The IOM said the United States has been a “permanent destination” for “young professionals and students” leaving Jamaica. United Kingdom and Canada are the other two major locations.

“When they leave school, they need to be going into things that are productive immediately. But we’re not creating a lot of those opportunities. And it has to be something that is done by private sector and public sector partnership. That is what is going to take us out of the hole we are in.”

Stephens contended that Jamaica has to properly manage natural resources to be able to create jobs for citizens.

“When we look at our tourism industry, for instance, we are not putting as much emphasis on our culture as we need to. What separates Jamaica from the rest of the world is our culture; our music, our art, our craft. And that really is where a lot more emphasis needs to be placed in tourism,” he reasoned.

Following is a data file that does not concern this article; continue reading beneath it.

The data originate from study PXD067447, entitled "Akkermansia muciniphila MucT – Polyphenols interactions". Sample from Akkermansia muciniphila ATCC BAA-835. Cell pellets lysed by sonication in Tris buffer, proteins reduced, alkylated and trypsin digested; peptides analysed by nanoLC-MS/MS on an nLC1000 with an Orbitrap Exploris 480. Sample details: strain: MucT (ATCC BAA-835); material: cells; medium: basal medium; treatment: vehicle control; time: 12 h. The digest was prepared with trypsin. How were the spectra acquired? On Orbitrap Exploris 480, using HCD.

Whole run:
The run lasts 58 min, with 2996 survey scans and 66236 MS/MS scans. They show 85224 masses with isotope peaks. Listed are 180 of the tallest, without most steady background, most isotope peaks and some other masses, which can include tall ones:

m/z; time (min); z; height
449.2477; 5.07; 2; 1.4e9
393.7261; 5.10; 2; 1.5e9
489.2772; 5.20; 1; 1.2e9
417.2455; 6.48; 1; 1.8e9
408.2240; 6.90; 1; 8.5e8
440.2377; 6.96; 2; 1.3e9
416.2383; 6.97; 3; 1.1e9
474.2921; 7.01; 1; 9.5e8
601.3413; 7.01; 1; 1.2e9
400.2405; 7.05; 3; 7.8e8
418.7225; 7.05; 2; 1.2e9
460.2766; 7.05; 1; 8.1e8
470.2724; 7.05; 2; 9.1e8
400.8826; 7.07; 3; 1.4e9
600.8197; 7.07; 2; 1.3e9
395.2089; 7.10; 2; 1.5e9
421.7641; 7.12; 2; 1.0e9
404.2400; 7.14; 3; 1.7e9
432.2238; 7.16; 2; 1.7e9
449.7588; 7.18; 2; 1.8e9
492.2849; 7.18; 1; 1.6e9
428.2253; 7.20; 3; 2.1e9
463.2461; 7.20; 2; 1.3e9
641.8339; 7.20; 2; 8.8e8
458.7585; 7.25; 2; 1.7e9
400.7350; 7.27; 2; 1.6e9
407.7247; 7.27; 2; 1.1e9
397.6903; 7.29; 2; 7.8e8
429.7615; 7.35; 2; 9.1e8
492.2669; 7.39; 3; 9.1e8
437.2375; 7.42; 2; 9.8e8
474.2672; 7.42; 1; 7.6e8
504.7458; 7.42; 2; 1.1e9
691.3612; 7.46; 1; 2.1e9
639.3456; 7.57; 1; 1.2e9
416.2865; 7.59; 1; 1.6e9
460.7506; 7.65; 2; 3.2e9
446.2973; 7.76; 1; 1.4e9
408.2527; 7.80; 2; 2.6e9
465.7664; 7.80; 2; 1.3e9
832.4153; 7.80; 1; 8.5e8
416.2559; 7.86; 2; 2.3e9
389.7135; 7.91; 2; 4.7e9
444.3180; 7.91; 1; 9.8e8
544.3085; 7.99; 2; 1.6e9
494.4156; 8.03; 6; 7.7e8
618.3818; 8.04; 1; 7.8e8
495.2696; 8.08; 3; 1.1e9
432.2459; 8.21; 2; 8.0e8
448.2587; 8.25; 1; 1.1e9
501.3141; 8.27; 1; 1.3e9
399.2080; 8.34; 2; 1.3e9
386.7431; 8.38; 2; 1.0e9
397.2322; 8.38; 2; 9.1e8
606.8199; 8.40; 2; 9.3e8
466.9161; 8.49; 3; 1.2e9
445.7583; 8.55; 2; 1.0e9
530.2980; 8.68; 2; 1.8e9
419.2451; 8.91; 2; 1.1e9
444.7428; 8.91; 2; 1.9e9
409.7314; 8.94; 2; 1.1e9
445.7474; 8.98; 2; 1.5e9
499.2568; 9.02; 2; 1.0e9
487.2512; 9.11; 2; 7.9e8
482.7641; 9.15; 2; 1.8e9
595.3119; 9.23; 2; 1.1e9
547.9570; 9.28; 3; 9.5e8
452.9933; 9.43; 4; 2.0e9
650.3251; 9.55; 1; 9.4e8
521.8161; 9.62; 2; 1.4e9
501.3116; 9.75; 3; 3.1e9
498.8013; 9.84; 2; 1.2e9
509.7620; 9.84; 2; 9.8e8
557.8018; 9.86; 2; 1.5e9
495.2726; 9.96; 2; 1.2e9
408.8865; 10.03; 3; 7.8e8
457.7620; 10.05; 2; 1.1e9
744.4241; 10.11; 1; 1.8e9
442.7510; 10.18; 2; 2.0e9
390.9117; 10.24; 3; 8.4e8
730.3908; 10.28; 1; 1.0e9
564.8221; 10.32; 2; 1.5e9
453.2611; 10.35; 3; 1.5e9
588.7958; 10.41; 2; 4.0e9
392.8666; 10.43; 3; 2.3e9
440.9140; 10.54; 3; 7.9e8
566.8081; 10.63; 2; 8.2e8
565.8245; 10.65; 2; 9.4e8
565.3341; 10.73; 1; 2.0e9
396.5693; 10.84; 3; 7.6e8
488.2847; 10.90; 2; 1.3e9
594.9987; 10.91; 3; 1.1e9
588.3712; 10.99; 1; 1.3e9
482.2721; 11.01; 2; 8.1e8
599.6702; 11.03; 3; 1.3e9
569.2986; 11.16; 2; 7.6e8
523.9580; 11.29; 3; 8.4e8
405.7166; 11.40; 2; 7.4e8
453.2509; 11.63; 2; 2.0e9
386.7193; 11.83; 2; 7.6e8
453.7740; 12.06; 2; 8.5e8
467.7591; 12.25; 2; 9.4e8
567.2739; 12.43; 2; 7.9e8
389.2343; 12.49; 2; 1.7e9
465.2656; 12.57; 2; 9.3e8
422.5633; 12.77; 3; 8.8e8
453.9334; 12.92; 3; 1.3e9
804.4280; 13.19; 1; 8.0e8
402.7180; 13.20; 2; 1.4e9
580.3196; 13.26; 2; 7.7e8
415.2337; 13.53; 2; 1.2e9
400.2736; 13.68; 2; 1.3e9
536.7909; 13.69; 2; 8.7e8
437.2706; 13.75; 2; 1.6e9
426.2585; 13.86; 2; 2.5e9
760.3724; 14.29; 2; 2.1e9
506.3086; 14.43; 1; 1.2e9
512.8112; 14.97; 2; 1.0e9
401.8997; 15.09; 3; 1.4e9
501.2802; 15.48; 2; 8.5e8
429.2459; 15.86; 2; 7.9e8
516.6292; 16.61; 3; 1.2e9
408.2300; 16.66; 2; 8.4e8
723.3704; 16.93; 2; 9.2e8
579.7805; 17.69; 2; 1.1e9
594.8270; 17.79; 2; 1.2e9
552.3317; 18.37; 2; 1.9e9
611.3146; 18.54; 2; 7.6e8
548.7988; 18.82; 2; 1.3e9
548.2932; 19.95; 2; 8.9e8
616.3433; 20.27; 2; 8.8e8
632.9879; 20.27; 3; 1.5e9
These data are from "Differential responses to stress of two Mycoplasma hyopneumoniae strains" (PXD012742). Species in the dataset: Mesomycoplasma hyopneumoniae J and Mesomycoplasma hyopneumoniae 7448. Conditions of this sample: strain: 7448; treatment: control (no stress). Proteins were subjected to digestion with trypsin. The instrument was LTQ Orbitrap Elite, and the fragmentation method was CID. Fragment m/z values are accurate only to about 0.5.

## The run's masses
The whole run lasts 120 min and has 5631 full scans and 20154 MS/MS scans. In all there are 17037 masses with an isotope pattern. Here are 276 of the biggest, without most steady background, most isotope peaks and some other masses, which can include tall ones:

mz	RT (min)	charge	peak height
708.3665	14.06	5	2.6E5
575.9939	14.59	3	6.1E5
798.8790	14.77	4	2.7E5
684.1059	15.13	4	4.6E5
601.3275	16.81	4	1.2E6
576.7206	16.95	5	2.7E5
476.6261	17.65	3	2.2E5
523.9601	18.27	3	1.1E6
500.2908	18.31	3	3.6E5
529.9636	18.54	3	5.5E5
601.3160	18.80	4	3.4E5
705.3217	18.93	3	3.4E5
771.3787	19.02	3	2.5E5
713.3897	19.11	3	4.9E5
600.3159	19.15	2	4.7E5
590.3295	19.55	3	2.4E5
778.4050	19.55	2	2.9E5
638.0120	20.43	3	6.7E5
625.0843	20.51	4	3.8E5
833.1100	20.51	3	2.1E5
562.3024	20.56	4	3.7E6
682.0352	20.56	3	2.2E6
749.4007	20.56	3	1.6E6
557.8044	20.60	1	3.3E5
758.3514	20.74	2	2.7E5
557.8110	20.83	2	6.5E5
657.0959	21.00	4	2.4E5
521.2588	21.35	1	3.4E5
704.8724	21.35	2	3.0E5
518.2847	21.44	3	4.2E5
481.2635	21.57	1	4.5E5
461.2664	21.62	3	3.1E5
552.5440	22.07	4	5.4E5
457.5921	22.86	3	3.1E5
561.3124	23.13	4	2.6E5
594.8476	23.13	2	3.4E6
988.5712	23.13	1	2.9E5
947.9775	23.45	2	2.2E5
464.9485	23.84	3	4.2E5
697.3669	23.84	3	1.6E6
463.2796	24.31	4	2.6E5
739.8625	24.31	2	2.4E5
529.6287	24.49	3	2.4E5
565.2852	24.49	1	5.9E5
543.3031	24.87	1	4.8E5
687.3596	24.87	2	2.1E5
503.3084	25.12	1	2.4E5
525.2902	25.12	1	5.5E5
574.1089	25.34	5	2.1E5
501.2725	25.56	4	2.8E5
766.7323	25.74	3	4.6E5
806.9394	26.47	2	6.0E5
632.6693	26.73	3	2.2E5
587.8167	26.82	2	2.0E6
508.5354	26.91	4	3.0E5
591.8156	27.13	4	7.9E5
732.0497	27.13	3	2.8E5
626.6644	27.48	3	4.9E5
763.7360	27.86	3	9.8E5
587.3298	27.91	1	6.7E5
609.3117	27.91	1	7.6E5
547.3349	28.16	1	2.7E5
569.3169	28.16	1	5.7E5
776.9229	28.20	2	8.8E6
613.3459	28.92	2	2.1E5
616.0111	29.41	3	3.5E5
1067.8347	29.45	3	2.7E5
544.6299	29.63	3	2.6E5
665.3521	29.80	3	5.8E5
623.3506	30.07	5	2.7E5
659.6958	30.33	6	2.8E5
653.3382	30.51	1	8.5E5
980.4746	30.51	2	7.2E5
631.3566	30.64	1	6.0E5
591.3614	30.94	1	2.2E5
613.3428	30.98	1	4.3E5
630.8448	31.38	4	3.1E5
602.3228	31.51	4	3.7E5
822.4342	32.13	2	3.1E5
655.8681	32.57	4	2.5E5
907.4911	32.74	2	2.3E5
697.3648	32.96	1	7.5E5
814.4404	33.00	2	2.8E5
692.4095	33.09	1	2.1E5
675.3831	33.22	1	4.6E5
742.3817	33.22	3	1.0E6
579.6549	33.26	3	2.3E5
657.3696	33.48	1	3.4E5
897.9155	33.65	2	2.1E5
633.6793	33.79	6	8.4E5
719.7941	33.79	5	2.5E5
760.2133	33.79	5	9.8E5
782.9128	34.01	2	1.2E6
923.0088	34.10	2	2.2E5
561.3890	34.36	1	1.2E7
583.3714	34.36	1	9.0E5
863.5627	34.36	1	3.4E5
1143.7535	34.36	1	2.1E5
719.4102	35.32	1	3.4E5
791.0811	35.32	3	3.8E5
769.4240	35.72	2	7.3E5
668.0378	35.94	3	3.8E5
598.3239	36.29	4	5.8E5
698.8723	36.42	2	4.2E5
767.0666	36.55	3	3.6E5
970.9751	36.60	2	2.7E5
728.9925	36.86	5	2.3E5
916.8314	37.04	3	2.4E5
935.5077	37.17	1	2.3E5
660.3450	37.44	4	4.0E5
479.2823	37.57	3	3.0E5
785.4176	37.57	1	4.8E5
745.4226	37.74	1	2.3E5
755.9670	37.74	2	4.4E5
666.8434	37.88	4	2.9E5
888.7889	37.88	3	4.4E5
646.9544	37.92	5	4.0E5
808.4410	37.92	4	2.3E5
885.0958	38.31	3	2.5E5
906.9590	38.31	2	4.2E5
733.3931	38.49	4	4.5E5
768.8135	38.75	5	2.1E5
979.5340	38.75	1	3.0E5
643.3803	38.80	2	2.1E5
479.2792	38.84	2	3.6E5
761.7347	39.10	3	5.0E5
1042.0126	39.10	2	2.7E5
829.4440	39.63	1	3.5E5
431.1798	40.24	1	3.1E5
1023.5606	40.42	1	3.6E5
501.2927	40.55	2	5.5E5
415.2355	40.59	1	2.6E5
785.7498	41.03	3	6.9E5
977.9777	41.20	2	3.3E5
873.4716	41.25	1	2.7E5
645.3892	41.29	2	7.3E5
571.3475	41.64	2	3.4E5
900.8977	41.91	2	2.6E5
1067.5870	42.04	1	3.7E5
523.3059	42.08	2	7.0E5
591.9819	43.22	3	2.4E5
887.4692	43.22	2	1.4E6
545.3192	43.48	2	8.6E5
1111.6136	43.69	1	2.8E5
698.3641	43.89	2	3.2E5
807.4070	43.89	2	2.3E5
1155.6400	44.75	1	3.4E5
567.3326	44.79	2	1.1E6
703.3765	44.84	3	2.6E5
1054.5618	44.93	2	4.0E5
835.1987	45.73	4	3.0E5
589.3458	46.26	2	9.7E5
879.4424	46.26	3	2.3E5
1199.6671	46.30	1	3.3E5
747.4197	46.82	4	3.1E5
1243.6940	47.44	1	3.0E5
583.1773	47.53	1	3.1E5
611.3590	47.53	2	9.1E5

“In the agro-industry, what is happening is we are not putting a lot of emphasis on end products. So, we are still exporting a lot of our raw materials and I think what we need to do is upgrade our manufacturing capacity to be able to take advantage of jobs. When you look at what has happened with some of our products that are now hitting the world market, some of them are oversubscribed but we’re not producing enough.”

But Dr Natalie Dietrich Jones, chair of the Migration and Development Cluster under the Sir Arthur Lewis Institute of Social and Economic Studies (SALISES) at The University of the West Indies (UWI), Mona, told the Sunday Observer that high emigration is not unusual for small island developing states like Jamaica.

“It is actually one of the factors attributing to their social vulnerability since it impacts other issues such as availability of skilled human resources, fertility rates and age dependency ratios. Remittances do not usually adjust for the negative impact on growth, since most is spent on consumption rather than investment. What is most concerning is the high rates of emigration of skilled or tertiary education,” she said.